Growing 3-dimensional heart tissue in just four days at the Artificial Heart Laboratory sounds like the stuff of science fiction, but it’s reality for Ravi K. Birla, Ph.D at the University of Michigan.
It looks, contracts and responds almost like natural heart muscle — even though it was grown in the lab. And it brings scientists another step closer to the goal of creating replacement parts for damaged human hearts, or eventually growing an entirely new heart from just a spoonful of loose heart cells.
This week, University of Michigan researchers are reporting significant progress in growing bioengineered heart muscle, or BEHM, with organized cells, capable of generating pulsating forces and reacting to stimulation more like real muscle than ever before.
The three-dimensional tissue was grown using an innovative technique that is faster than others that have been tried in recent years, but still yields tissue with significantly better properties. The approach uses a fibrin gel to support rat cardiac cells temporarily, before the fibrin breaks down as the cells organize into tissue.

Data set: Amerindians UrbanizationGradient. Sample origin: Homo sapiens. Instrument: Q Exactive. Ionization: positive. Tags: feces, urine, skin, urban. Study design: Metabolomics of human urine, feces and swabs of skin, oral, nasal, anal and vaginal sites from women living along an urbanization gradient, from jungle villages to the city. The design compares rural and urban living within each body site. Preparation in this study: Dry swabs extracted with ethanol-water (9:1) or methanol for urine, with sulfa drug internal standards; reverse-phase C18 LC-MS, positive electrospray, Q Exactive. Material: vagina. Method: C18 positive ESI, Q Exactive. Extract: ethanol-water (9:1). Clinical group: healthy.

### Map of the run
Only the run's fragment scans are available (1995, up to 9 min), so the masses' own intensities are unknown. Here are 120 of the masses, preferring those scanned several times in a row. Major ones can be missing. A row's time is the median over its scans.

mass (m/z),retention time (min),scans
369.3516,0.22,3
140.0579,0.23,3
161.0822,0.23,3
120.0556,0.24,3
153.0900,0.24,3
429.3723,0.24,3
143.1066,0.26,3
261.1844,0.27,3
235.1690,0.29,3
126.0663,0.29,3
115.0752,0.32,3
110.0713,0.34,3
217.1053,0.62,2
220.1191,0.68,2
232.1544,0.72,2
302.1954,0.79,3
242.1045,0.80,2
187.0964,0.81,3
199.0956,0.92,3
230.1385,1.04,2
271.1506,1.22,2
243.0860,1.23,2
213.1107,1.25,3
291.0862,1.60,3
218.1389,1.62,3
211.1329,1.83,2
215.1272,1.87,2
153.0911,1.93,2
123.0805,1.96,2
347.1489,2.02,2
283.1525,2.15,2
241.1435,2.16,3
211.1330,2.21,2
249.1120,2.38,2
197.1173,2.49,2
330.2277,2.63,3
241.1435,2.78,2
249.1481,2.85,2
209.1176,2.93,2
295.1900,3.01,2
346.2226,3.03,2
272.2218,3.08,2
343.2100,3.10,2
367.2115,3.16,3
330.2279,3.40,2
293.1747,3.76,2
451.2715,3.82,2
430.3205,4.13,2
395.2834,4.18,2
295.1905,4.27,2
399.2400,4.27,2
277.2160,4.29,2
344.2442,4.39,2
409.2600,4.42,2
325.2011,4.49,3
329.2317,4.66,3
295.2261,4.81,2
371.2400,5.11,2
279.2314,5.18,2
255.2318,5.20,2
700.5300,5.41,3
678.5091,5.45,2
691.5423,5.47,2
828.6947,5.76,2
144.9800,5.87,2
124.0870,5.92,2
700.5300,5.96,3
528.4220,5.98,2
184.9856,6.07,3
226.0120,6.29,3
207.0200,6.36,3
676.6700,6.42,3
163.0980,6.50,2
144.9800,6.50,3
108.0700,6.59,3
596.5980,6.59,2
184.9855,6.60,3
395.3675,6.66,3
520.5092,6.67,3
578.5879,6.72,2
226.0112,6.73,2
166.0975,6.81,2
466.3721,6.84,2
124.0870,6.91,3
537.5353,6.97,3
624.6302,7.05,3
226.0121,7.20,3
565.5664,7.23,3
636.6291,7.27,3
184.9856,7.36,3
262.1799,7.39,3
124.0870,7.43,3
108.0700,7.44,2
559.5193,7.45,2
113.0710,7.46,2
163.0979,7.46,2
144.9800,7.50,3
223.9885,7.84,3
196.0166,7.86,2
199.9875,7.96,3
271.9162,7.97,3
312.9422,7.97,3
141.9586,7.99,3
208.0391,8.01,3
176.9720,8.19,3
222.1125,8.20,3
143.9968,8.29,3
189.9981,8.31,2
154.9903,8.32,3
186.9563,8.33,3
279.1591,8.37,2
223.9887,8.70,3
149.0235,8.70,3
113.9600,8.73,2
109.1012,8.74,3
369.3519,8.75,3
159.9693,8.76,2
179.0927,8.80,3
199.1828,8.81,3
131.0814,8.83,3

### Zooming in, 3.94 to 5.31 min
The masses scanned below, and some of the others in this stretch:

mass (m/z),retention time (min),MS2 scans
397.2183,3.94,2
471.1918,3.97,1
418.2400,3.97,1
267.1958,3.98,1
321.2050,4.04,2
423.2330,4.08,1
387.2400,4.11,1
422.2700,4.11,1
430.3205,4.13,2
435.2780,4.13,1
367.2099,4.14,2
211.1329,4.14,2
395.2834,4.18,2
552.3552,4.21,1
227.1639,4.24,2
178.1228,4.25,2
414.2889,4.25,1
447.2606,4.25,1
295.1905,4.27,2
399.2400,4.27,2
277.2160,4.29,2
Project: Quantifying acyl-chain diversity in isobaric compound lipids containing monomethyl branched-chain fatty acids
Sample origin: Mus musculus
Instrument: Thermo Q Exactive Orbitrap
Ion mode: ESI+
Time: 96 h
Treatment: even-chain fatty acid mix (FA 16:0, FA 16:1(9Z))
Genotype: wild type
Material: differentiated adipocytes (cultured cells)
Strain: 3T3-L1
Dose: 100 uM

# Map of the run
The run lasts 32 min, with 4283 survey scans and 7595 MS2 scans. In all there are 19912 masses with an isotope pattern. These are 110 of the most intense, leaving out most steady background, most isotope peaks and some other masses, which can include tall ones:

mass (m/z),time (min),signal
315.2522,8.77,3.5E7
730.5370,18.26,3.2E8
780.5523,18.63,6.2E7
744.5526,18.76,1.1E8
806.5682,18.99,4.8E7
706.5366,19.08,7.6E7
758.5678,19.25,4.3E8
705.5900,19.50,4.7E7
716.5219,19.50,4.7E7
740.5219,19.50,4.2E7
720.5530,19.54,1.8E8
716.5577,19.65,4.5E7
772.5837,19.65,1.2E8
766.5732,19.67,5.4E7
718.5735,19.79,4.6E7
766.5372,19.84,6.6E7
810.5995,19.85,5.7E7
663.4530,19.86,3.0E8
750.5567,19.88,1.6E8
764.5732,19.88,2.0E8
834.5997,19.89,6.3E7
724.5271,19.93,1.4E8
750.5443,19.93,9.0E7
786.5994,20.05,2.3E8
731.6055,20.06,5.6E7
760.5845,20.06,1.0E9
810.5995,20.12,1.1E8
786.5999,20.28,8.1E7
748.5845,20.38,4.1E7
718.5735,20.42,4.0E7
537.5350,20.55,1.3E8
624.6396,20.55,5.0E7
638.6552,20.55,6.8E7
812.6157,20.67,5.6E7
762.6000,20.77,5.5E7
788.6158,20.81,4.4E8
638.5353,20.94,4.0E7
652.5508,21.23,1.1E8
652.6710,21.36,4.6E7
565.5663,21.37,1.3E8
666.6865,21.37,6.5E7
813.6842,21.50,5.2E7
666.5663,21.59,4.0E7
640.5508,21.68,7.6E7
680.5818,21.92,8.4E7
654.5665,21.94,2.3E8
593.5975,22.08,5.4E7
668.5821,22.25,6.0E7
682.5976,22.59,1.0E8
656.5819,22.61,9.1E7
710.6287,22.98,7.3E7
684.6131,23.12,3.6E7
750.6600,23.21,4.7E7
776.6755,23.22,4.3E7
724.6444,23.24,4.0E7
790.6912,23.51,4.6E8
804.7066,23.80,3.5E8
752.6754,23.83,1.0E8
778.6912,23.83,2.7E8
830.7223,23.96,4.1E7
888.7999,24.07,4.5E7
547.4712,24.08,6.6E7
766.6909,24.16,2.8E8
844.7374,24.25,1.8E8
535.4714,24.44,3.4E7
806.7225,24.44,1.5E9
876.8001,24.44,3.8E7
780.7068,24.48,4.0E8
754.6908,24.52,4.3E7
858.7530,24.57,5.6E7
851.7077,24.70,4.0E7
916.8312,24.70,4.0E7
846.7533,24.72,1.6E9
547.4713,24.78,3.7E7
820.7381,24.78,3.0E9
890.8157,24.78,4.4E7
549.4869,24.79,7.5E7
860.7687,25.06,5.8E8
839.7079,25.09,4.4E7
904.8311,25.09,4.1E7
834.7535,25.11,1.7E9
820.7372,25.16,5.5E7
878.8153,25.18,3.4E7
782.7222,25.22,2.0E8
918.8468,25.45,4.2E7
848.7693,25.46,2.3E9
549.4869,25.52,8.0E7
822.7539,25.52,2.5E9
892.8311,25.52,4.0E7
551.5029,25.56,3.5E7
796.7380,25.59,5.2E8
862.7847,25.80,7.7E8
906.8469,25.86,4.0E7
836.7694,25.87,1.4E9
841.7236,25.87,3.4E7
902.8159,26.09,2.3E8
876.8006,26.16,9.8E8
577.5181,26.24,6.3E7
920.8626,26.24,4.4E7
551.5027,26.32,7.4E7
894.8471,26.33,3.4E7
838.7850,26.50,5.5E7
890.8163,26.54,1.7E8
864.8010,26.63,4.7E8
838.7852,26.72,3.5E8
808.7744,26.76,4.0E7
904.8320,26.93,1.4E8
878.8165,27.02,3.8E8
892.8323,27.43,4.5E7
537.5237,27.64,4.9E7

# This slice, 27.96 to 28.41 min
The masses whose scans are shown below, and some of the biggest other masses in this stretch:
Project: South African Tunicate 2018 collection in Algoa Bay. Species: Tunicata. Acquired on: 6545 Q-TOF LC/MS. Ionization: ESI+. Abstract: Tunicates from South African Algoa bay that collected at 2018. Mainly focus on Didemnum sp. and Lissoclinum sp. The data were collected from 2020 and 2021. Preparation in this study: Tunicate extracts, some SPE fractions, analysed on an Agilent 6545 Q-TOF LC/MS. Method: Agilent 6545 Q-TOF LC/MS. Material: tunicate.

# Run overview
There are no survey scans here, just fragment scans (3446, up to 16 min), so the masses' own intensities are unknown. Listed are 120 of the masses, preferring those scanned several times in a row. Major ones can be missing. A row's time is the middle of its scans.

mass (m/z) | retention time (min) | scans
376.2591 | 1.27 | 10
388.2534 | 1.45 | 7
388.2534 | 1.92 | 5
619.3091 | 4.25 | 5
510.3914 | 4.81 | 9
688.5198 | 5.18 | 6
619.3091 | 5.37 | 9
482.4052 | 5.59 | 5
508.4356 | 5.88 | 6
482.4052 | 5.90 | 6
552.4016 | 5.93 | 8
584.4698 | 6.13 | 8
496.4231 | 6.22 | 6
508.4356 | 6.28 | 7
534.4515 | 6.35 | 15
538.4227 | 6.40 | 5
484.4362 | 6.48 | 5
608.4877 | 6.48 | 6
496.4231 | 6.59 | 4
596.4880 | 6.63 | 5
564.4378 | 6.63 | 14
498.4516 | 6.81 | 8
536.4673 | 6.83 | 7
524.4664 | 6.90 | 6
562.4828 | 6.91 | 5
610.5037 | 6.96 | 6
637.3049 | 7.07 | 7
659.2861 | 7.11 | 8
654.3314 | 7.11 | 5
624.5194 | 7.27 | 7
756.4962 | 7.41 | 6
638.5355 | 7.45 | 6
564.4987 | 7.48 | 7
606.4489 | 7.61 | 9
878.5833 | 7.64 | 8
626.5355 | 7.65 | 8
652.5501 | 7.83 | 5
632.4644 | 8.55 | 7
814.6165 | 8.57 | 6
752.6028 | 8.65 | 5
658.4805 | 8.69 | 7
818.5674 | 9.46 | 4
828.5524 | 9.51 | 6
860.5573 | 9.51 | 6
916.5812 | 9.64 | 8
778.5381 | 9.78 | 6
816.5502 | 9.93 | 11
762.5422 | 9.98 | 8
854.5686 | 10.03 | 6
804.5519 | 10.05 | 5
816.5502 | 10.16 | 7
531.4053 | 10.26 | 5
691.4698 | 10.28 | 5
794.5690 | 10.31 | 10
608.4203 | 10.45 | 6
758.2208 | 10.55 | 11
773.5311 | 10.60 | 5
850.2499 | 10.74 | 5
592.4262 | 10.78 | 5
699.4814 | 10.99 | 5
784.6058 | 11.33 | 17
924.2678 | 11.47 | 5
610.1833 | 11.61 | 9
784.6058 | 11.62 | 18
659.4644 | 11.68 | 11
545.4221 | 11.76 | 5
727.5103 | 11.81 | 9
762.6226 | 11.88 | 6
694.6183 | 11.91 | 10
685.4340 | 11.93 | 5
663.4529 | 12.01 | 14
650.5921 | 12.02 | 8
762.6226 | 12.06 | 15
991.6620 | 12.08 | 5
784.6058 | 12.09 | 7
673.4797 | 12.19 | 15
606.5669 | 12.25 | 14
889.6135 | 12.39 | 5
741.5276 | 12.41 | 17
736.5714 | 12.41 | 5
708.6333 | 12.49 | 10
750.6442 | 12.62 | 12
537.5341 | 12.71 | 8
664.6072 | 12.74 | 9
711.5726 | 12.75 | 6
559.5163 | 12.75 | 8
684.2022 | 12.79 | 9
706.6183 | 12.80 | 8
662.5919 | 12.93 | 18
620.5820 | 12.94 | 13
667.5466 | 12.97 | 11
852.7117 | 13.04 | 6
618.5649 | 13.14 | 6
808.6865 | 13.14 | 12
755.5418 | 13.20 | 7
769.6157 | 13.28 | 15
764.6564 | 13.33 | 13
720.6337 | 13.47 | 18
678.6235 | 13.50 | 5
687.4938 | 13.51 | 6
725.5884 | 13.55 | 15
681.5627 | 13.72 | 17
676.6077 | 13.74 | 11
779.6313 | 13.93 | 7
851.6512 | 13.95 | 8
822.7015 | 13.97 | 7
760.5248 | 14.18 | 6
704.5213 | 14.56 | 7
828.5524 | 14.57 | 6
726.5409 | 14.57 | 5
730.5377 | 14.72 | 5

The U-M team details its achievement in a new paper published online in the Journal of Biomedical Materials Research Part A.
And while BEHM is still years away from use as a human heart treatment, or as a testing ground for new cardiovascular drugs, the U-M researchers say their results should help accelerate progress toward those goals. U-M is applying for patent protection on the development and is actively looking for a corporate partner to help bring the technology to market.
Ravi K. Birla, Ph.D., of the Artificial Heart Laboratory in U-M’s Section of Cardiac Surgery and the U-M Cardiovascular Center, led the research team.
“Many different approaches to growing heart muscle tissue from cells are being tried around the world, and we’re pursuing several avenues in our laboratory,” says Birla. “But from these results we can say that utilizing a fibrin hydrogel yields a product that is ready within a few days, that spontaneously organizes and begins to contract with a significant and measurable force, and that responds appropriately to external factors such as calcium.”
The new paper actually compares two different ways of using fibrin gel as a basis for creating BEHM: layering on top of the gel, and embedding within it. In the end, the layering approach produced a more cohesive tissue that contracted with more force — a key finding because embedding has been seen as the more promising technique.
Read more here . . .